Monday, June 13, 2011
True Grit 1969... but mainly 2010 (A Belated Review)
I can understand what attracted the Coen's to this story. The characters of Rooster Gogburn and Mattie Ross are captivating, the dialogue (obviously stemming from Charles Portis' 1968 novel of the same name)is captivating and particularly the Coen's attempt to capture the archaic flavour of speech is most endearing. The story line itself with very memorable scenes and interactions between superbly written (and in both cases acted) characters.
I had wondered how Jeff Bridges would get away with playing a role that had come to epitomise the western anti-hero and had won John Wayne his sole best actor Oscar. The answer was while in the 1969 movie Rooster Cogburn was portrayed as a rather beat up John Wayne (as i must say most of John Wayne's roles were) Bridges shows his ability to be a versatile character actor. Although my daughters did suggest that they had only seen him play down and outs. It was easy to simply forget the Wayne portrayal and find bridges a very believable Cogburn. Matt Damon put aside all his natural charm to do a great job of bringing Texas Ranger Laboeuf to life. In the 1969 Movie Glen Campbell played the role and once again like Wayne's Cogburn, Campbell's Laboeuf was more a reflection of Campbell than the character. the fact that my daughters (avoid "Bourne") fans had to rewind the movie to actually realise that the Character was played by Matt Damon was credit to his acting abilities.
Mattie Ross was played excellently in both movies by young actresses who did not in anyway seem out of place in what are stellar casts. They just like the character did more than hold their own and displayed their true grit.
The Coen's story telling was less linear than Hathaway's. Choosing to start the movie with Mattie Ross arriving in Fort Smith, with the plot being established through a Mattie Ross voice over, where as in the 1969 movie we are introduced to Mattie's character through interaction with her father as he leaves on his ill fated trip with the villainous Tom Chaney. Likewise (and not wishing to spoil the end for people who have not seen it) the Coen's choose to use voice over for an ending that is less Hollywood than Hathaway's 1969 version. Both portray the bond that has developed between Cogburn and Ross and the way their encounter and adventures have shaped their lives. The 1969 movie left you with hope of a continuing family connection. The 2010 movie was 'grittier' but still full of kindness.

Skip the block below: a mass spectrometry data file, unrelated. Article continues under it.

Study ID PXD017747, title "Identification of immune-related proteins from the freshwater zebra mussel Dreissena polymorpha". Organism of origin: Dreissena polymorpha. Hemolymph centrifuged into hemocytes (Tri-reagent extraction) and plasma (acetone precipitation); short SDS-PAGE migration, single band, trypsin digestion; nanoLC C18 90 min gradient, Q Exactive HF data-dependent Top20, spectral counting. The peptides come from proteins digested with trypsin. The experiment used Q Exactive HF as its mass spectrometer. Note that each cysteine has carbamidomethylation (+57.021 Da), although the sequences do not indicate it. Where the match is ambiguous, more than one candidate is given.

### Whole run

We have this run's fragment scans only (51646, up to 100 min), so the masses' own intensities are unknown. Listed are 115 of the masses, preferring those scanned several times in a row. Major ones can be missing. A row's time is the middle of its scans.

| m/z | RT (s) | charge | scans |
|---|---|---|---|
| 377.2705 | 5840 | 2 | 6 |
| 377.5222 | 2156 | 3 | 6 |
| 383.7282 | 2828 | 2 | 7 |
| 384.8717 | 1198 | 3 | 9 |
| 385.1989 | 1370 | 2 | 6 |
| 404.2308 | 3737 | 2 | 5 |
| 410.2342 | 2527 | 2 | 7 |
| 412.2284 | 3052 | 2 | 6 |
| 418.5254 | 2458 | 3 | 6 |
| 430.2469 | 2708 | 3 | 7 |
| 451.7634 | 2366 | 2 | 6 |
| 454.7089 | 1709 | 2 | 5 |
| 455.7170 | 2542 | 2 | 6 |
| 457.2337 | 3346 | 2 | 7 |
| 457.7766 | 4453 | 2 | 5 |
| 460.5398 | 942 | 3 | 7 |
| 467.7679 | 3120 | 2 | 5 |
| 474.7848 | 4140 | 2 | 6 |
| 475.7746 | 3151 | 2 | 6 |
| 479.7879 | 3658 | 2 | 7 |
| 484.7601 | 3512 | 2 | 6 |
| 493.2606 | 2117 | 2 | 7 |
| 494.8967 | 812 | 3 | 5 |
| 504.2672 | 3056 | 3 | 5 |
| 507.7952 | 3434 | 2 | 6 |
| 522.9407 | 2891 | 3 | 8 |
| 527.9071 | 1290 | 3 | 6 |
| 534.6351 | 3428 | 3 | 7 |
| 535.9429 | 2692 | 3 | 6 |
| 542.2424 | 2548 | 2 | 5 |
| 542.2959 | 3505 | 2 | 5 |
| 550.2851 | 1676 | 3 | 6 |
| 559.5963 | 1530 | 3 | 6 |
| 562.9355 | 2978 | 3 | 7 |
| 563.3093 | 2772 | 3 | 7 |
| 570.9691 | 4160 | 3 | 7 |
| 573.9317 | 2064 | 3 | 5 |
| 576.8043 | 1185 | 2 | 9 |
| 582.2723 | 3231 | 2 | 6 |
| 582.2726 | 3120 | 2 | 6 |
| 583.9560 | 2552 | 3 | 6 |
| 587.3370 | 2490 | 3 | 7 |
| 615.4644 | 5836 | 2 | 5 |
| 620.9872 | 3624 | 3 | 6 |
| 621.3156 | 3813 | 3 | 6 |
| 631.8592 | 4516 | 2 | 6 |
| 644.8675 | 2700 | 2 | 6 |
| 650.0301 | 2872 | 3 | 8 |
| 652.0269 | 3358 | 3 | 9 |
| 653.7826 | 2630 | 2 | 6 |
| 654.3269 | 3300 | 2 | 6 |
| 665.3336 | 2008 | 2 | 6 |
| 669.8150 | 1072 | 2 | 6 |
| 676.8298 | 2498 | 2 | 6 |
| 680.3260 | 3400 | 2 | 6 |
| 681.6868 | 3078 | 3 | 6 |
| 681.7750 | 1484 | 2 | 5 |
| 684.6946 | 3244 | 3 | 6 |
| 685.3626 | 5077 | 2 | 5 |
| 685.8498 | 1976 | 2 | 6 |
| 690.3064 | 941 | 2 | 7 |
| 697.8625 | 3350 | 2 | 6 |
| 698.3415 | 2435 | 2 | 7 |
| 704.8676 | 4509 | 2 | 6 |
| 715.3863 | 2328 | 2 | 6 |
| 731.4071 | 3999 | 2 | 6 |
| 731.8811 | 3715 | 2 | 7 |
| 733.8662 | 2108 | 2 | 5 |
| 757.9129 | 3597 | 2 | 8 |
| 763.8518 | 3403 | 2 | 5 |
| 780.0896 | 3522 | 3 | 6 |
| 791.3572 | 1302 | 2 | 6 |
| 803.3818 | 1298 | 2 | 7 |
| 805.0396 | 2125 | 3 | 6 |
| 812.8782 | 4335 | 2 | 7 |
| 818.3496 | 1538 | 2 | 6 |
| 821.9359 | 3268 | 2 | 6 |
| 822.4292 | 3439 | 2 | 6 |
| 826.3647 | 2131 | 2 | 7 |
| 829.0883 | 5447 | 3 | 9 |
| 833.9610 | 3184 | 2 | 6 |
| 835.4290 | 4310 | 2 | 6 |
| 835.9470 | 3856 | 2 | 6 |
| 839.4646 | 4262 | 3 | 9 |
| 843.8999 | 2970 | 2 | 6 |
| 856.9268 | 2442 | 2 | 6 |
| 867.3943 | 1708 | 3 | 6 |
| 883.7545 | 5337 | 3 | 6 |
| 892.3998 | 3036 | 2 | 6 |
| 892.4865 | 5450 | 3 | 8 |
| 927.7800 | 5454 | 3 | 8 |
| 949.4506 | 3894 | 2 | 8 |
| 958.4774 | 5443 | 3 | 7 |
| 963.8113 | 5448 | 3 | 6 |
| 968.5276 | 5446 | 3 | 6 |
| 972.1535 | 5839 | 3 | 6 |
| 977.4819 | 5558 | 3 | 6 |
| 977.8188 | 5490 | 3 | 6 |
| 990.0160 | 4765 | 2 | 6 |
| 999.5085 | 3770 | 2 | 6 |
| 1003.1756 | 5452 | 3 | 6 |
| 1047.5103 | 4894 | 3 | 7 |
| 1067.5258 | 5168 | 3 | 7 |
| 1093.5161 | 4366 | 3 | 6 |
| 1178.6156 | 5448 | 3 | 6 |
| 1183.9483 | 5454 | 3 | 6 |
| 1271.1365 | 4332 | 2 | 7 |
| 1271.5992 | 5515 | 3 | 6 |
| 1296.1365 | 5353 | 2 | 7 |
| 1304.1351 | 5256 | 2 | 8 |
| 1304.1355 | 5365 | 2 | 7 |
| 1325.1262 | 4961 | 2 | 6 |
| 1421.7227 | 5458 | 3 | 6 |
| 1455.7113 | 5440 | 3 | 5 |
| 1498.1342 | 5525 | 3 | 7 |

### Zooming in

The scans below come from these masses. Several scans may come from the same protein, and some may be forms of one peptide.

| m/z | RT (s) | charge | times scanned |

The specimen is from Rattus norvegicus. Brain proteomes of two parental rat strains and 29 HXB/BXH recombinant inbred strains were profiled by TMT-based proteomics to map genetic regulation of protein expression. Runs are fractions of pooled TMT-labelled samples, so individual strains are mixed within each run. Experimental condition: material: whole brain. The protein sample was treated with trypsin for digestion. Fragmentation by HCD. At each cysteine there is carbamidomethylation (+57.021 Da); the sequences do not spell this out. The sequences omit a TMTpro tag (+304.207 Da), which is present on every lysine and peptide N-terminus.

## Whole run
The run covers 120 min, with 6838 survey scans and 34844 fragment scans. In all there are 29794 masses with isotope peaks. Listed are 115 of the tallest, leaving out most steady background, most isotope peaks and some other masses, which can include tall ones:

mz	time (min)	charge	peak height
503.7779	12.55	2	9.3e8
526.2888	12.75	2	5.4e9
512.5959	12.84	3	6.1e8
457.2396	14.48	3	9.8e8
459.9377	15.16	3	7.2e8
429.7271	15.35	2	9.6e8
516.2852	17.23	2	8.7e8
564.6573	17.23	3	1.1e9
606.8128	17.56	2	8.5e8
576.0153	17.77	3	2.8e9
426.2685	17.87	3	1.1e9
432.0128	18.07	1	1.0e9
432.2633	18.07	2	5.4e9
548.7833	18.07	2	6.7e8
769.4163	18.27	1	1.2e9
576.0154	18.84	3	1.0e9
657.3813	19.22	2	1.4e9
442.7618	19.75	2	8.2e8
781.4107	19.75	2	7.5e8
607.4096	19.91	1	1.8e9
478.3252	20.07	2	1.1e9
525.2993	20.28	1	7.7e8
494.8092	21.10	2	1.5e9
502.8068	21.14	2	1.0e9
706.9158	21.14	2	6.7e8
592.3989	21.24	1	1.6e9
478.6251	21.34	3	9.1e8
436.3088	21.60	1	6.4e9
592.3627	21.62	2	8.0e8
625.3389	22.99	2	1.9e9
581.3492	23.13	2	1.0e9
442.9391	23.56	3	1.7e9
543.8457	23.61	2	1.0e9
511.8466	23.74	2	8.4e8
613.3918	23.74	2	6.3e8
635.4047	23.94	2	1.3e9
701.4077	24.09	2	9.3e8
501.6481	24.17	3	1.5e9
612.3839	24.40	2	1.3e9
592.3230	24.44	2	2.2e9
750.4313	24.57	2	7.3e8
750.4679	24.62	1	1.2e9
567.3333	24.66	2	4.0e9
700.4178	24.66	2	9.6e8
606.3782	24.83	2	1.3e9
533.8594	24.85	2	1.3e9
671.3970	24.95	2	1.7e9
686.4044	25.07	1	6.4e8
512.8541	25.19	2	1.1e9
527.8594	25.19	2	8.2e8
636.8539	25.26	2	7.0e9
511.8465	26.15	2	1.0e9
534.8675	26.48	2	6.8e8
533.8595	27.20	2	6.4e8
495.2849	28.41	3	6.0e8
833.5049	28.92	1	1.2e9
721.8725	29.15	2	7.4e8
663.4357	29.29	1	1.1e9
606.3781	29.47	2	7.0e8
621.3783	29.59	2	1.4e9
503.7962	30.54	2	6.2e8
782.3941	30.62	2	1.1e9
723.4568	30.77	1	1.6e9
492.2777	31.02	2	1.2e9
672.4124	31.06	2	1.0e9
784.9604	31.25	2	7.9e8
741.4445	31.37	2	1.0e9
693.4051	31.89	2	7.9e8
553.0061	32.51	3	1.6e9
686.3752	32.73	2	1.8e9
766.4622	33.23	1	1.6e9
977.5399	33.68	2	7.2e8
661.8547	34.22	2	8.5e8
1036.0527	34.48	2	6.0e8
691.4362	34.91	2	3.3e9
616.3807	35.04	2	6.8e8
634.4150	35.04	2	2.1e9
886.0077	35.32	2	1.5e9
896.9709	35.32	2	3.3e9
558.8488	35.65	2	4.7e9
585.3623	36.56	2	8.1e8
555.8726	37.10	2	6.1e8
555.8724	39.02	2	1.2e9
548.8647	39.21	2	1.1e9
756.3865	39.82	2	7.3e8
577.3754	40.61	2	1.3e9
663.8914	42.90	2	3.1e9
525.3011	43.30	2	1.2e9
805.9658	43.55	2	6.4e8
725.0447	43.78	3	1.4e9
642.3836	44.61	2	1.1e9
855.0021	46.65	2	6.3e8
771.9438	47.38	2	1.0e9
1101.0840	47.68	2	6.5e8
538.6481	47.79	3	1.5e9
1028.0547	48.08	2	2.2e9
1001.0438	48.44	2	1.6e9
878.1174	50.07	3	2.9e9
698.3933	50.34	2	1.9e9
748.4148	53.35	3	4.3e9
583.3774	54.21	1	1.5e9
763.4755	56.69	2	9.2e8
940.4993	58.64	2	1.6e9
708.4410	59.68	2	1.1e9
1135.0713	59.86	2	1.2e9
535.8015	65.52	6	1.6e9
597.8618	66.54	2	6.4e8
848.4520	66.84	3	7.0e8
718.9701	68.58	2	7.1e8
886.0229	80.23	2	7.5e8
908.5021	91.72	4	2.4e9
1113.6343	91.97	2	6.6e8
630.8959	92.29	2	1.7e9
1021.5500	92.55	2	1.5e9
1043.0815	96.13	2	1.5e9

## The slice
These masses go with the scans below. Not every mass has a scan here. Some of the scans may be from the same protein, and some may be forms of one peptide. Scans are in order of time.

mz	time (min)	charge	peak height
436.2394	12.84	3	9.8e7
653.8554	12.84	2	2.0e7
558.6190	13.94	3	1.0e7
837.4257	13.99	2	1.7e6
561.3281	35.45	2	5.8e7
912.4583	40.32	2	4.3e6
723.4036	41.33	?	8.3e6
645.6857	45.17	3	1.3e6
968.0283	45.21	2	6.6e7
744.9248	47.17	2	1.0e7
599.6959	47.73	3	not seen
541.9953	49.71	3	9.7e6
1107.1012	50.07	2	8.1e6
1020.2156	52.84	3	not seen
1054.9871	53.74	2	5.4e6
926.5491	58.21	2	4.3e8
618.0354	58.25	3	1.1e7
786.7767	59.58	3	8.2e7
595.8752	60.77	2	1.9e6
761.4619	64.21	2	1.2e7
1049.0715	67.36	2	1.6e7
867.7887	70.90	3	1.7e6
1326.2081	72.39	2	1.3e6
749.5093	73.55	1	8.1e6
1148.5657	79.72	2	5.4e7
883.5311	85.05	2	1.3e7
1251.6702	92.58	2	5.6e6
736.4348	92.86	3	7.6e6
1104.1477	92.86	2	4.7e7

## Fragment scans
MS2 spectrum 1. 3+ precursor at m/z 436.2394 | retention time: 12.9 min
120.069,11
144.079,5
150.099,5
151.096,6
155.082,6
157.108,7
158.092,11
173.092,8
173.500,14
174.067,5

I had been told by a facebook acquaintance that true Grit was not a remake. In someways it is, but I would say that it is more a re telling and a remediation of the story with twenty first century aesthetics. A gritter portrayal of the western world, rather than the somewhat stylised west of earlier times. The characters are allowed to be more broken and open. The unforgettable scenes from both movies are there the interplay of characters and developing sense of family are there. The Coen's Mattie Ross is left carrying the scars of that encounter.
The tale is both suspenseful and delightful, hard and humorous. My daughters (18 and 13) were captivated by the film and I got my ironing done.
I guess what moved me in the end of the movie was the way in which the Cogburn character who had been dealt a hard hand in his life and was known for his ferocity and violence showed love and compassion for Mattie, in such a heroic way.